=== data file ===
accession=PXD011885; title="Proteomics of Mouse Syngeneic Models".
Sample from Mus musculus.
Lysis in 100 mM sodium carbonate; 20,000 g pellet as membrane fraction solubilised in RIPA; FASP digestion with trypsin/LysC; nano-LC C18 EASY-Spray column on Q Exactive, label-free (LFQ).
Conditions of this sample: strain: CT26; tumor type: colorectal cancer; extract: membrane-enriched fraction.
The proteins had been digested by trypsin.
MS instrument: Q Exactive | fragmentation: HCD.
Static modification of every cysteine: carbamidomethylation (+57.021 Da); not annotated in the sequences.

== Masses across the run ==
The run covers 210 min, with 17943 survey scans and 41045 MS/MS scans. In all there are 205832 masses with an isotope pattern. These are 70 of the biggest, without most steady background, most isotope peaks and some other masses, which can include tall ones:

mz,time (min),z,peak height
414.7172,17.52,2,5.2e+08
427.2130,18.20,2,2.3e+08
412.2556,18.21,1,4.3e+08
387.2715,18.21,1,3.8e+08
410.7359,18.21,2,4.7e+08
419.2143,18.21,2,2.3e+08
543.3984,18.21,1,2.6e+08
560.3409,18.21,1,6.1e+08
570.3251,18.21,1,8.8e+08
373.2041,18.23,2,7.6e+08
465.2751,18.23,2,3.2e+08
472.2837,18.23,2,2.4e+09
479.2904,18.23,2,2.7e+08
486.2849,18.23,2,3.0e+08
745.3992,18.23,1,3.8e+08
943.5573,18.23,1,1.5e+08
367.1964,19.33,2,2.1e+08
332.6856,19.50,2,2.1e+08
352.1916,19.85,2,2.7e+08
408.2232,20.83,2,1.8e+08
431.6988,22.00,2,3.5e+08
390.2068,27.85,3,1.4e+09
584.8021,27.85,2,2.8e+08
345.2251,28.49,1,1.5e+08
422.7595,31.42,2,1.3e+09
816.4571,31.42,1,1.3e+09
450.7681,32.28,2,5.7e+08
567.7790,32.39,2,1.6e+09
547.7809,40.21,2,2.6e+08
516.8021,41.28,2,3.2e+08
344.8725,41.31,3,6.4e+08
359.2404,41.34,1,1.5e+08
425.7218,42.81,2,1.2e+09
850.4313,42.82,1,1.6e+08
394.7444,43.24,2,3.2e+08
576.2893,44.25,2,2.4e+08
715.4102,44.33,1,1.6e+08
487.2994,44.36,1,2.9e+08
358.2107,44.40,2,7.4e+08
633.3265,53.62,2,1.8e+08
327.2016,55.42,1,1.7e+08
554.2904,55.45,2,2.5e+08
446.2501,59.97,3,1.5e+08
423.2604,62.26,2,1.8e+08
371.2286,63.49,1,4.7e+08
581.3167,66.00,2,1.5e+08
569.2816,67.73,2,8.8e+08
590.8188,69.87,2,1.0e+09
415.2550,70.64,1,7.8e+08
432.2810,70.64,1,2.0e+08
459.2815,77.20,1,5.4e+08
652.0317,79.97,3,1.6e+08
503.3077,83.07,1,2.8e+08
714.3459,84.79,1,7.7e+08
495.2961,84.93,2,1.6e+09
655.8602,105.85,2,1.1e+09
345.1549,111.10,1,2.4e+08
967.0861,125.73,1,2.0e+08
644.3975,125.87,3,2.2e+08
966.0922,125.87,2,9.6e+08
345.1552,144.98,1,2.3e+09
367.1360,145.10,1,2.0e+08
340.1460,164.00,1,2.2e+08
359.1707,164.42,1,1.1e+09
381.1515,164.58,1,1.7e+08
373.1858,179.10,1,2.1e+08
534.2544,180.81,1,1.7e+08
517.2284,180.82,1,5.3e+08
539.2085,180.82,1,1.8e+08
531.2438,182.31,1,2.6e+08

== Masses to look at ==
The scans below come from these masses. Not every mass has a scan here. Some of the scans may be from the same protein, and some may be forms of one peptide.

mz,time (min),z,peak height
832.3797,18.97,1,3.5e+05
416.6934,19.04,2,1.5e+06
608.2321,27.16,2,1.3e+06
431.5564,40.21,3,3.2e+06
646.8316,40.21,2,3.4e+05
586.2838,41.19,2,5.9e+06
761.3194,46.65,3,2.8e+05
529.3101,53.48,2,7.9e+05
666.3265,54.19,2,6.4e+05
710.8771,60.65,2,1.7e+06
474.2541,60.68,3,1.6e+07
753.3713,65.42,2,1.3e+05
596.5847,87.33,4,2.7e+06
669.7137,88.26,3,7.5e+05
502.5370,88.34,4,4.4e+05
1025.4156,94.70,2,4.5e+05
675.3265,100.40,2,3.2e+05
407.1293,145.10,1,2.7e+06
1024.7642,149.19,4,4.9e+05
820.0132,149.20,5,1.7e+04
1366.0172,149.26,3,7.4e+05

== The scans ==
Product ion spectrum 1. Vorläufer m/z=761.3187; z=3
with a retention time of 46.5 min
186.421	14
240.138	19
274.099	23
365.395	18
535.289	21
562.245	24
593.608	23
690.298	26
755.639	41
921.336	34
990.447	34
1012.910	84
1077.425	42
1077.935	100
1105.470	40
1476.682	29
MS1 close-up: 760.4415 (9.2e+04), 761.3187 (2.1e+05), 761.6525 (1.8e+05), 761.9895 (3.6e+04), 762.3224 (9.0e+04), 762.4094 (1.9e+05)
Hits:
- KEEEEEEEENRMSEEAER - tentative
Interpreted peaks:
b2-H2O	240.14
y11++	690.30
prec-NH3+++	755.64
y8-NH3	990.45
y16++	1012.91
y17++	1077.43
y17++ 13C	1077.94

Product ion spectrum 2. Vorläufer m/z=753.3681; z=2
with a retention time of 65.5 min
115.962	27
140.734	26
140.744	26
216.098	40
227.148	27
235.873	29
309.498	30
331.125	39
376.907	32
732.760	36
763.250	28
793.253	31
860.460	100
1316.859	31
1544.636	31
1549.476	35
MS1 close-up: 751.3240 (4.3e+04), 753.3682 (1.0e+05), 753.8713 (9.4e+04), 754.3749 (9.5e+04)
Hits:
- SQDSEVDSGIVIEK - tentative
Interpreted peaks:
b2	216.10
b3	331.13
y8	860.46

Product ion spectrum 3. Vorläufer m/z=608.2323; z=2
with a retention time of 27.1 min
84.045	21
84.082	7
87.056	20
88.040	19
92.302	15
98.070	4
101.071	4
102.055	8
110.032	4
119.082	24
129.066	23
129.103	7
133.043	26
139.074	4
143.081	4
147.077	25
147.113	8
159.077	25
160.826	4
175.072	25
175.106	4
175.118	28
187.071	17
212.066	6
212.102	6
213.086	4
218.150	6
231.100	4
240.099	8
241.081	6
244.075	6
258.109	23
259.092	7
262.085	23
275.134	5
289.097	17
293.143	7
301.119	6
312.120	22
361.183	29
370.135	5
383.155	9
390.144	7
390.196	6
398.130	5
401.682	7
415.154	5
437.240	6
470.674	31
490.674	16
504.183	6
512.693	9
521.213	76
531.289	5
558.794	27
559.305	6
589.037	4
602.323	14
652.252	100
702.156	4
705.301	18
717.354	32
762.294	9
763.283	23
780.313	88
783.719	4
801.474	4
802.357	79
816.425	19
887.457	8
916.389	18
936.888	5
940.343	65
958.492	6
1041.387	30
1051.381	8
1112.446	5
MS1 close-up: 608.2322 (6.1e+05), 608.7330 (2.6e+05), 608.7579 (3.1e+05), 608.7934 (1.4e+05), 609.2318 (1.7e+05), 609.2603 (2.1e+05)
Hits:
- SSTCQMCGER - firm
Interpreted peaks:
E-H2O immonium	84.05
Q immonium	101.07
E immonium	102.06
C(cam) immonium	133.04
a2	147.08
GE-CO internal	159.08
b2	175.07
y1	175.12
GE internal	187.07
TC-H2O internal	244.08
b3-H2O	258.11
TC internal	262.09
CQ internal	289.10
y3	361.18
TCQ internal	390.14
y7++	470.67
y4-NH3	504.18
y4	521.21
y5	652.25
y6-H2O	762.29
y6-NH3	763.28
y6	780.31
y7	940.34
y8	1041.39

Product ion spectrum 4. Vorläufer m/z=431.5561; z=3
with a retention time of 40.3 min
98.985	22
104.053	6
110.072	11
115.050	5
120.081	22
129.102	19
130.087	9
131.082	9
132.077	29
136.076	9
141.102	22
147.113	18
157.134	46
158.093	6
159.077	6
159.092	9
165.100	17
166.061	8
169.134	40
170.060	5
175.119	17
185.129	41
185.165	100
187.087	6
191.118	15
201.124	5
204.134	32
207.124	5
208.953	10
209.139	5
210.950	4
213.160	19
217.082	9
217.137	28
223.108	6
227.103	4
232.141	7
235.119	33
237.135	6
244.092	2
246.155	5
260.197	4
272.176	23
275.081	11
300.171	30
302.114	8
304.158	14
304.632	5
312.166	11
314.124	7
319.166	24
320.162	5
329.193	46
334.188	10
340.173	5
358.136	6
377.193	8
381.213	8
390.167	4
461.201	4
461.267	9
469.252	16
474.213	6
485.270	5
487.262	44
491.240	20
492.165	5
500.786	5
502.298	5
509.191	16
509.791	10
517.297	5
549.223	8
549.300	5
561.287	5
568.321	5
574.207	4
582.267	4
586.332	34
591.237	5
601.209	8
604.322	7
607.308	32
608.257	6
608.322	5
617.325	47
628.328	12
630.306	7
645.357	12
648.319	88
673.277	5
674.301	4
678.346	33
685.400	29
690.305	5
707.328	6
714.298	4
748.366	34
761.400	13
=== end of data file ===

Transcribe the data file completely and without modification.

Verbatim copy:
accession=PXD011885; title="Proteomics of Mouse Syngeneic Models".
Sample from Mus musculus.
Lysis in 100 mM sodium carbonate; 20,000 g pellet as membrane fraction solubilised in RIPA; FASP digestion with trypsin/LysC; nano-LC C18 EASY-Spray column on Q Exactive, label-free (LFQ).
Conditions of this sample: strain: CT26; tumor type: colorectal cancer; extract: membrane-enriched fraction.
The proteins had been digested by trypsin.
MS instrument: Q Exactive | fragmentation: HCD.
Static modification of every cysteine: carbamidomethylation (+57.021 Da); not annotated in the sequences.

== Masses across the run ==
The run covers 210 min, with 17943 survey scans and 41045 MS/MS scans. In all there are 205832 masses with an isotope pattern. These are 70 of the biggest, without most steady background, most isotope peaks and some other masses, which can include tall ones:

mz,time (min),z,peak height
414.7172,17.52,2,5.2e+08
427.2130,18.20,2,2.3e+08
412.2556,18.21,1,4.3e+08
387.2715,18.21,1,3.8e+08
410.7359,18.21,2,4.7e+08
419.2143,18.21,2,2.3e+08
543.3984,18.21,1,2.6e+08
560.3409,18.21,1,6.1e+08
570.3251,18.21,1,8.8e+08
373.2041,18.23,2,7.6e+08
465.2751,18.23,2,3.2e+08
472.2837,18.23,2,2.4e+09
479.2904,18.23,2,2.7e+08
486.2849,18.23,2,3.0e+08
745.3992,18.23,1,3.8e+08
943.5573,18.23,1,1.5e+08
367.1964,19.33,2,2.1e+08
332.6856,19.50,2,2.1e+08
352.1916,19.85,2,2.7e+08
408.2232,20.83,2,1.8e+08
431.6988,22.00,2,3.5e+08
390.2068,27.85,3,1.4e+09
584.8021,27.85,2,2.8e+08
345.2251,28.49,1,1.5e+08
422.7595,31.42,2,1.3e+09
816.4571,31.42,1,1.3e+09
450.7681,32.28,2,5.7e+08
567.7790,32.39,2,1.6e+09
547.7809,40.21,2,2.6e+08
516.8021,41.28,2,3.2e+08
344.8725,41.31,3,6.4e+08
359.2404,41.34,1,1.5e+08
425.7218,42.81,2,1.2e+09
850.4313,42.82,1,1.6e+08
394.7444,43.24,2,3.2e+08
576.2893,44.25,2,2.4e+08
715.4102,44.33,1,1.6e+08
487.2994,44.36,1,2.9e+08
358.2107,44.40,2,7.4e+08
633.3265,53.62,2,1.8e+08
327.2016,55.42,1,1.7e+08
554.2904,55.45,2,2.5e+08
446.2501,59.97,3,1.5e+08
423.2604,62.26,2,1.8e+08
371.2286,63.49,1,4.7e+08
581.3167,66.00,2,1.5e+08
569.2816,67.73,2,8.8e+08
590.8188,69.87,2,1.0e+09
415.2550,70.64,1,7.8e+08
432.2810,70.64,1,2.0e+08
459.2815,77.20,1,5.4e+08
652.0317,79.97,3,1.6e+08
503.3077,83.07,1,2.8e+08
714.3459,84.79,1,7.7e+08
495.2961,84.93,2,1.6e+09
655.8602,105.85,2,1.1e+09
345.1549,111.10,1,2.4e+08
967.0861,125.73,1,2.0e+08
644.3975,125.87,3,2.2e+08
966.0922,125.87,2,9.6e+08
345.1552,144.98,1,2.3e+09
367.1360,145.10,1,2.0e+08
340.1460,164.00,1,2.2e+08
359.1707,164.42,1,1.1e+09
381.1515,164.58,1,1.7e+08
373.1858,179.10,1,2.1e+08
534.2544,180.81,1,1.7e+08
517.2284,180.82,1,5.3e+08
539.2085,180.82,1,1.8e+08
531.2438,182.31,1,2.6e+08

== Masses to look at ==
The scans below come from these masses. Not every mass has a scan here. Some of the scans may be from the same protein, and some may be forms of one peptide.

mz,time (min),z,peak height
832.3797,18.97,1,3.5e+05
416.6934,19.04,2,1.5e+06
608.2321,27.16,2,1.3e+06
431.5564,40.21,3,3.2e+06
646.8316,40.21,2,3.4e+05
586.2838,41.19,2,5.9e+06
761.3194,46.65,3,2.8e+05
529.3101,53.48,2,7.9e+05
666.3265,54.19,2,6.4e+05
710.8771,60.65,2,1.7e+06
474.2541,60.68,3,1.6e+07
753.3713,65.42,2,1.3e+05
596.5847,87.33,4,2.7e+06
669.7137,88.26,3,7.5e+05
502.5370,88.34,4,4.4e+05
1025.4156,94.70,2,4.5e+05
675.3265,100.40,2,3.2e+05
407.1293,145.10,1,2.7e+06
1024.7642,149.19,4,4.9e+05
820.0132,149.20,5,1.7e+04
1366.0172,149.26,3,7.4e+05

== The scans ==
Product ion spectrum 1. Vorläufer m/z=761.3187; z=3
with a retention time of 46.5 min
186.421	14
240.138	19
274.099	23
365.395	18
535.289	21
562.245	24
593.608	23
690.298	26
755.639	41
921.336	34
990.447	34
1012.910	84
1077.425	42
1077.935	100
1105.470	40
1476.682	29
MS1 close-up: 760.4415 (9.2e+04), 761.3187 (2.1e+05), 761.6525 (1.8e+05), 761.9895 (3.6e+04), 762.3224 (9.0e+04), 762.4094 (1.9e+05)
Hits:
- KEEEEEEEENRMSEEAER - tentative
Interpreted peaks:
b2-H2O	240.14
y11++	690.30
prec-NH3+++	755.64
y8-NH3	990.45
y16++	1012.91
y17++	1077.43
y17++ 13C	1077.94

Product ion spectrum 2. Vorläufer m/z=753.3681; z=2
with a retention time of 65.5 min
115.962	27
140.734	26
140.744	26
216.098	40
227.148	27
235.873	29
309.498	30
331.125	39
376.907	32
732.760	36
763.250	28
793.253	31
860.460	100
1316.859	31
1544.636	31
1549.476	35
MS1 close-up: 751.3240 (4.3e+04), 753.3682 (1.0e+05), 753.8713 (9.4e+04), 754.3749 (9.5e+04)
Hits:
- SQDSEVDSGIVIEK - tentative
Interpreted peaks:
b2	216.10
b3	331.13
y8	860.46

Product ion spectrum 3. Vorläufer m/z=608.2323; z=2
with a retention time of 27.1 min
84.045	21
84.082	7
87.056	20
88.040	19
92.302	15
98.070	4
101.071	4
102.055	8
110.032	4
119.082	24
129.066	23
129.103	7
133.043	26
139.074	4
143.081	4
147.077	25
147.113	8
159.077	25
160.826	4
175.072	25
175.106	4
175.118	28
187.071	17
212.066	6
212.102	6
213.086	4
218.150	6
231.100	4
240.099	8
241.081	6
244.075	6
258.109	23
259.092	7
262.085	23
275.134	5
289.097	17
293.143	7
301.119	6
312.120	22
361.183	29
370.135	5
383.155	9
390.144	7
390.196	6
398.130	5
401.682	7
415.154	5
437.240	6
470.674	31
490.674	16
504.183	6
512.693	9
521.213	76
531.289	5
558.794	27
559.305	6
589.037	4
602.323	14
652.252	100
702.156	4
705.301	18
717.354	32
762.294	9
763.283	23
780.313	88
783.719	4
801.474	4
802.357	79
816.425	19
887.457	8
916.389	18
936.888	5
940.343	65
958.492	6
1041.387	30
1051.381	8
1112.446	5
MS1 close-up: 608.2322 (6.1e+05), 608.7330 (2.6e+05), 608.7579 (3.1e+05), 608.7934 (1.4e+05), 609.2318 (1.7e+05), 609.2603 (2.1e+05)
Hits:
- SSTCQMCGER - firm
Interpreted peaks:
E-H2O immonium	84.05
Q immonium	101.07
E immonium	102.06
C(cam) immonium	133.04
a2	147.08
GE-CO internal	159.08
b2	175.07
y1	175.12
GE internal	187.07
TC-H2O internal	244.08
b3-H2O	258.11
TC internal	262.09
CQ internal	289.10
y3	361.18
TCQ internal	390.14
y7++	470.67
y4-NH3	504.18
y4	521.21
y5	652.25
y6-H2O	762.29
y6-NH3	763.28
y6	780.31
y7	940.34
y8	1041.39

Product ion spectrum 4. Vorläufer m/z=431.5561; z=3
with a retention time of 40.3 min
98.985	22
104.053	6
110.072	11
115.050	5
120.081	22
129.102	19
130.087	9
131.082	9
132.077	29
136.076	9
141.102	22
147.113	18
157.134	46
158.093	6
159.077	6
159.092	9
165.100	17
166.061	8
169.134	40
170.060	5
175.119	17
185.129	41
185.165	100
187.087	6
191.118	15
201.124	5
204.134	32
207.124	5
208.953	10
209.139	5
210.950	4
213.160	19
217.082	9
217.137	28
223.108	6
227.103	4
232.141	7
235.119	33
237.135	6
244.092	2
246.155	5
260.197	4
272.176	23
275.081	11
300.171	30
302.114	8
304.158	14
304.632	5
312.166	11
314.124	7
319.166	24
320.162	5
329.193	46
334.188	10
340.173	5
358.136	6
377.193	8
381.213	8
390.167	4
461.201	4
461.267	9
469.252	16
474.213	6
485.270	5
487.262	44
491.240	20
492.165	5
500.786	5
502.298	5
509.191	16
509.791	10
517.297	5
549.223	8
549.300	5
561.287	5
568.321	5
574.207	4
582.267	4
586.332	34
591.237	5
601.209	8
604.322	7
607.308	32
608.257	6
608.322	5
617.325	47
628.328	12
630.306	7
645.357	12
648.319	88
673.277	5
674.301	4
678.346	33
685.400	29
690.305	5
707.328	6
714.298	4
748.366	34
761.400	13